You’re raising 30 million USD for children, with hundreds of celebrities supporting the project and this is the largest art canvas painting in the world, how do you manage to not let your ego come between you and your accomplishments?
Like I said, as an artist I believe you have to live your life in grace and then only beautiful and magical things will happen. What happens is, you borrow a moment every now and then by living in the state of grace and surrender, and every now and then something magical happens. And the moment you borrow, something magical comes out of it. It’s not you, you don’t own it, you didn’t create it. You enabled yourself to borrow the moment by living in grace and by surrendering to the beauty of our universe, linking to all the souls of the world.
But as soon as you start believing that it’s you who created, as soon as you believe the hype, that’s when you’re engaging the ego. It has taken me twenty-two years to work this out, because as soon as you think it’s you who are doing this painting, you don’t get lent these moments. When you are given these moments, you give it back with gratitude and grace and then these moments get lent to you again and again. As soon as you treat people like you’re above them, you don’t get lent these moments. I believe that writers block and creator’s block is when you’re not living a life of grace, when you’re not getting those borrowed moments. It’s important to give these moments back by not engaging the ego and by embracing humility and recognizing it’s a gift from above. Hence, it must be given back to the universe.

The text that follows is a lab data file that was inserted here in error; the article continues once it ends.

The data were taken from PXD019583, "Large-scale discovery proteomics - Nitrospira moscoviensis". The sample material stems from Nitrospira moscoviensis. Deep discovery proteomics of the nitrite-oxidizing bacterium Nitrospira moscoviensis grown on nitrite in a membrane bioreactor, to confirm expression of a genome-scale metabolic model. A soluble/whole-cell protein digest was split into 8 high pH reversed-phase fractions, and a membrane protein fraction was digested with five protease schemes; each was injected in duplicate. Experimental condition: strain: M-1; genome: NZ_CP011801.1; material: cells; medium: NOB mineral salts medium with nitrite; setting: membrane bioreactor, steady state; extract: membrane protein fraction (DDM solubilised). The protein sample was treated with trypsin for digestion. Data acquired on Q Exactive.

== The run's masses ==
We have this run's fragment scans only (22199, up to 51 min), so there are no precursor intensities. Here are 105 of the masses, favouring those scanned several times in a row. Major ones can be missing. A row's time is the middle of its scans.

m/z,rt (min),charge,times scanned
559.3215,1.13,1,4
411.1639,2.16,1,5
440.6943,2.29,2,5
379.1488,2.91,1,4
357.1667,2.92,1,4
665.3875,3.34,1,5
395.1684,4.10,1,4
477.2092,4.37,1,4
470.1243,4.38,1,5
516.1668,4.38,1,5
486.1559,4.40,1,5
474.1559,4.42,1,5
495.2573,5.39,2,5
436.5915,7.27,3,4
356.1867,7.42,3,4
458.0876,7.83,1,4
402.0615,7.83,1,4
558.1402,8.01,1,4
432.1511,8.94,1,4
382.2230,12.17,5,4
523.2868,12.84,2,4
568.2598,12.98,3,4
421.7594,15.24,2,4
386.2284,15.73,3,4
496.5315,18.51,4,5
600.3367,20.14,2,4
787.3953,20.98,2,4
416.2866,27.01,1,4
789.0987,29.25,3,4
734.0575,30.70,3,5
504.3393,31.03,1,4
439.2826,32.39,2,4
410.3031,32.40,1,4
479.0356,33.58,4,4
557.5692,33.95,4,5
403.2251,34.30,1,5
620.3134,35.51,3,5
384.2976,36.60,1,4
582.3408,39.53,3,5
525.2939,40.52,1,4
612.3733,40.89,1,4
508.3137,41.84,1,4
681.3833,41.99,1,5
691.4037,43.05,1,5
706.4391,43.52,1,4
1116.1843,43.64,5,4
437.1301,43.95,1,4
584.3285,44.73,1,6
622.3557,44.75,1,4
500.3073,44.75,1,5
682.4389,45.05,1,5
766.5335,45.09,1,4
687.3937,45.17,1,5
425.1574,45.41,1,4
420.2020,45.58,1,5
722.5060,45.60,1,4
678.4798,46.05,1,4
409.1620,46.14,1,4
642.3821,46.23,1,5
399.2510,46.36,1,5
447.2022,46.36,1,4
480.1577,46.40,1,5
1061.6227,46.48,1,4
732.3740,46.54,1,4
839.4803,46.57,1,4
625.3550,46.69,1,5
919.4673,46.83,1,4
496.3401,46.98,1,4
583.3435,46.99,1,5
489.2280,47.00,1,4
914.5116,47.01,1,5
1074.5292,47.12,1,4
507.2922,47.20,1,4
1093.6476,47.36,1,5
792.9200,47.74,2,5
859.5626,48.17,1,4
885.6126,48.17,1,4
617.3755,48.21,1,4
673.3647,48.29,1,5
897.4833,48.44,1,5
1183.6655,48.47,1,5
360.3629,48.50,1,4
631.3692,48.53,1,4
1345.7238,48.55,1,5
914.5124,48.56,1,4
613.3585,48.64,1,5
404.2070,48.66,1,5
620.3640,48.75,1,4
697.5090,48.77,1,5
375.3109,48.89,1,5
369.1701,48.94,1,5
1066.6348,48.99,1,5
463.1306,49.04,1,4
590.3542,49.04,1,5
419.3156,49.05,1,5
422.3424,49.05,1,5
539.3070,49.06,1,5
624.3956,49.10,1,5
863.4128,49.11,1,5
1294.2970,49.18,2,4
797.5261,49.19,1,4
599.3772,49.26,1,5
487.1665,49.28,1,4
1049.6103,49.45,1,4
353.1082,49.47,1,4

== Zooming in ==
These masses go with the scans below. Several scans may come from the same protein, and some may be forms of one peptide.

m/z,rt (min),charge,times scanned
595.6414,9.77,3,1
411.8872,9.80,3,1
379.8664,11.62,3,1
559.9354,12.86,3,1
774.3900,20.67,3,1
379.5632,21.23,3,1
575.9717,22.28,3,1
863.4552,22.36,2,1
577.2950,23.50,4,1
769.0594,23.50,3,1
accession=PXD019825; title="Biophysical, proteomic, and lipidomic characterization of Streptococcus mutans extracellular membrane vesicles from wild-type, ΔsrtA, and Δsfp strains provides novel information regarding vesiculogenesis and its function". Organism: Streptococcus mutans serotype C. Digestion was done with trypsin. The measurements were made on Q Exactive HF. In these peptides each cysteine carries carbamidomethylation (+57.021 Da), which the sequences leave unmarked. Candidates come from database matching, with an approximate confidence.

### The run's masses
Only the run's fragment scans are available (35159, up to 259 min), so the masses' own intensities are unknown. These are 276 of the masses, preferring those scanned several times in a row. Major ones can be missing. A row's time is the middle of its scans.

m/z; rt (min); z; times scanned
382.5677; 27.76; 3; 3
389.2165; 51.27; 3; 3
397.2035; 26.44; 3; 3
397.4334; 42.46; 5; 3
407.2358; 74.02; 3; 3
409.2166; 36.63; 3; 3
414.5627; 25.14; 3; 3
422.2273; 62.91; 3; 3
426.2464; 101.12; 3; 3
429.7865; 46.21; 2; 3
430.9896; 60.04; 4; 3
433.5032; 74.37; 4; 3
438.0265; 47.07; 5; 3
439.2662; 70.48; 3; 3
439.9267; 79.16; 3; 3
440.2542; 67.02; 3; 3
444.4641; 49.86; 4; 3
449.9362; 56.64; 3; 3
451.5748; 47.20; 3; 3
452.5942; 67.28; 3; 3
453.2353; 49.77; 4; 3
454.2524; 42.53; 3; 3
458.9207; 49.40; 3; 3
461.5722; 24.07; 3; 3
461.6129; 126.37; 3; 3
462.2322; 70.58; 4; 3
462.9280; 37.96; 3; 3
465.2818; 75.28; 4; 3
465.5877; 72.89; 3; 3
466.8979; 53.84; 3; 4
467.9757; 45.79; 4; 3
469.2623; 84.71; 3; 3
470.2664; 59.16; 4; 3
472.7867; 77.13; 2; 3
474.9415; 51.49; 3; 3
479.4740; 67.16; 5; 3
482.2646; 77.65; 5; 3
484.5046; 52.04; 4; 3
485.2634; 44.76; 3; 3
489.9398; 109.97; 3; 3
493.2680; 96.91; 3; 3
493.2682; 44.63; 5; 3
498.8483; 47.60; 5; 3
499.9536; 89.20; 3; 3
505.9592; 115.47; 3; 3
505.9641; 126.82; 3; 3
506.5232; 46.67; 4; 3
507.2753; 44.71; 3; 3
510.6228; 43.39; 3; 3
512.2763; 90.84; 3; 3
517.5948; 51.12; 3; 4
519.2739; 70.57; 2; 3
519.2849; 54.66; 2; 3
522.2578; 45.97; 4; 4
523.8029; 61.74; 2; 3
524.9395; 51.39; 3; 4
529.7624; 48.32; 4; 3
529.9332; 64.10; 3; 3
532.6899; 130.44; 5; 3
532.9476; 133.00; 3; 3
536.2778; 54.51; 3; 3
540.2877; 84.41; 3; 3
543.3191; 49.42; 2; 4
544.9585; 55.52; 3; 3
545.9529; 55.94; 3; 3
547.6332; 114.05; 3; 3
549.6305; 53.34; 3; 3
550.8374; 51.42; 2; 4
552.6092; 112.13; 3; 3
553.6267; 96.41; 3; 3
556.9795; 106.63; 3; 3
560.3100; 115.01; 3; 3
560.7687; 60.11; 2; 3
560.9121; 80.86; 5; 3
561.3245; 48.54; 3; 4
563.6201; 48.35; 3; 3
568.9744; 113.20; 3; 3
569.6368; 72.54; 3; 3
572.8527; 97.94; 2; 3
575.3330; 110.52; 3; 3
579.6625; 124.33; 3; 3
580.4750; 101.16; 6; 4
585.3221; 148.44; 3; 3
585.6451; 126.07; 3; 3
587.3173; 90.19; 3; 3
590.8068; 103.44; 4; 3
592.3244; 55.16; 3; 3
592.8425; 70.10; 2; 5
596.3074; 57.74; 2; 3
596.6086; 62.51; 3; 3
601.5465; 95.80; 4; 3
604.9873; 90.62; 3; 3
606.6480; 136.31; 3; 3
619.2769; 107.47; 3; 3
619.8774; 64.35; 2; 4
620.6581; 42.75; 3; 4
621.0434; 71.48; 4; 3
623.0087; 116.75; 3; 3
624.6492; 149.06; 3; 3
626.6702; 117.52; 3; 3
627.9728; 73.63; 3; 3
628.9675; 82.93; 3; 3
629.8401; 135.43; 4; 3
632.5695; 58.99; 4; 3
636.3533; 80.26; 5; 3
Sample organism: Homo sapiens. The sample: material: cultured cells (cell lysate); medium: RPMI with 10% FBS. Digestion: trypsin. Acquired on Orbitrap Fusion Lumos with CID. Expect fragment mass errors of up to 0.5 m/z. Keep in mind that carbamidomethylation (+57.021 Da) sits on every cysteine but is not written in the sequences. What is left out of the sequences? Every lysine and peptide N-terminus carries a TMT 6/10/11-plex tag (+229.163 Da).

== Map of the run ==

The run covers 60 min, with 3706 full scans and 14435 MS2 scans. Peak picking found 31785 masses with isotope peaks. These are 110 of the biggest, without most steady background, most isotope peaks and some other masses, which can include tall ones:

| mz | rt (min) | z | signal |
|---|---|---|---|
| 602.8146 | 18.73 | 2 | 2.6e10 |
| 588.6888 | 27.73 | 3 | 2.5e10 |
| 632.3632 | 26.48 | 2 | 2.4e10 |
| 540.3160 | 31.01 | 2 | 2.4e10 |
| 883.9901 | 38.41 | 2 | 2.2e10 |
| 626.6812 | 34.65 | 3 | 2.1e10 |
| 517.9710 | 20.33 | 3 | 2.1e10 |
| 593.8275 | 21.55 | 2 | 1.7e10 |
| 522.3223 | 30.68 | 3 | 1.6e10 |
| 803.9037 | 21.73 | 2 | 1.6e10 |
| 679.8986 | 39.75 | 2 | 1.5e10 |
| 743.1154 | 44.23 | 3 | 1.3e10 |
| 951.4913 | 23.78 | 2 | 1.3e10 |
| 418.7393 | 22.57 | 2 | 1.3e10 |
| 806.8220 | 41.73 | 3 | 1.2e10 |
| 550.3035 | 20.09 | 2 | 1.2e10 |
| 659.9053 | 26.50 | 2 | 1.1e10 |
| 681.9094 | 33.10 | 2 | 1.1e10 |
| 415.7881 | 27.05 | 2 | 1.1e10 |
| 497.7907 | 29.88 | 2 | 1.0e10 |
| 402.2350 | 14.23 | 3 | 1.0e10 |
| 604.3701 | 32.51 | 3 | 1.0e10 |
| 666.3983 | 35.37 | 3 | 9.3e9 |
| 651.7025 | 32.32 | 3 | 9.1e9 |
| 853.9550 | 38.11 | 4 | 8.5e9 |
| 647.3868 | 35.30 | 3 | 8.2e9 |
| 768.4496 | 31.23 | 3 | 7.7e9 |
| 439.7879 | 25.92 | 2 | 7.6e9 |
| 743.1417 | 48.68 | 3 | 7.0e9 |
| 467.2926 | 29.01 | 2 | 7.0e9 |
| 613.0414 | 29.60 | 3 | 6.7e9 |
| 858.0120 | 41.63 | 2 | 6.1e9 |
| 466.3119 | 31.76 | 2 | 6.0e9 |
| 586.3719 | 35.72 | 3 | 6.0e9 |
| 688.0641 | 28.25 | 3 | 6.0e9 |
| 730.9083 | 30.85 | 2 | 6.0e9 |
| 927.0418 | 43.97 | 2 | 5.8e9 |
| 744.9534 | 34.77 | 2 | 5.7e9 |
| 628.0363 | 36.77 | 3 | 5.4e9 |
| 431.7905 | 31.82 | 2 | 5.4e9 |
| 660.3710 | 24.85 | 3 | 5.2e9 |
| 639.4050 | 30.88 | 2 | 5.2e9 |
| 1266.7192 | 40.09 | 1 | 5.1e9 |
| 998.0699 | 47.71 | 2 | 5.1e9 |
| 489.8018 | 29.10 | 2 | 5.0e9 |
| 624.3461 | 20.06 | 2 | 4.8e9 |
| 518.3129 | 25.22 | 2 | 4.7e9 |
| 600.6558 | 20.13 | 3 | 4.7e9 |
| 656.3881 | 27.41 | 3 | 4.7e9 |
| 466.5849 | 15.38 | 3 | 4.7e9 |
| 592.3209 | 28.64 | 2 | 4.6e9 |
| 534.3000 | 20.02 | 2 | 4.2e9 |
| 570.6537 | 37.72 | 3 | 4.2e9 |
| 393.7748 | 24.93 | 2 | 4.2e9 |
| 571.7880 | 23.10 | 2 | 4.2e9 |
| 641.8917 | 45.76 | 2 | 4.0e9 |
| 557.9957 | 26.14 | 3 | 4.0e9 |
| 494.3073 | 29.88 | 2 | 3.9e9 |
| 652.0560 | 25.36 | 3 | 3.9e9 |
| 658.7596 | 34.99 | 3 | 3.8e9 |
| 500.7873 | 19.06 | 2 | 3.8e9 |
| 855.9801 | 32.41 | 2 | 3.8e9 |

Sacha wants to inspire us to create and go above and beyond what our mind limit us from doing.
“I wanted to create something that would leave an imprint in the world to help us unite, and moreover, I wanted to alleviate suffering by empowering children around the globe with education.”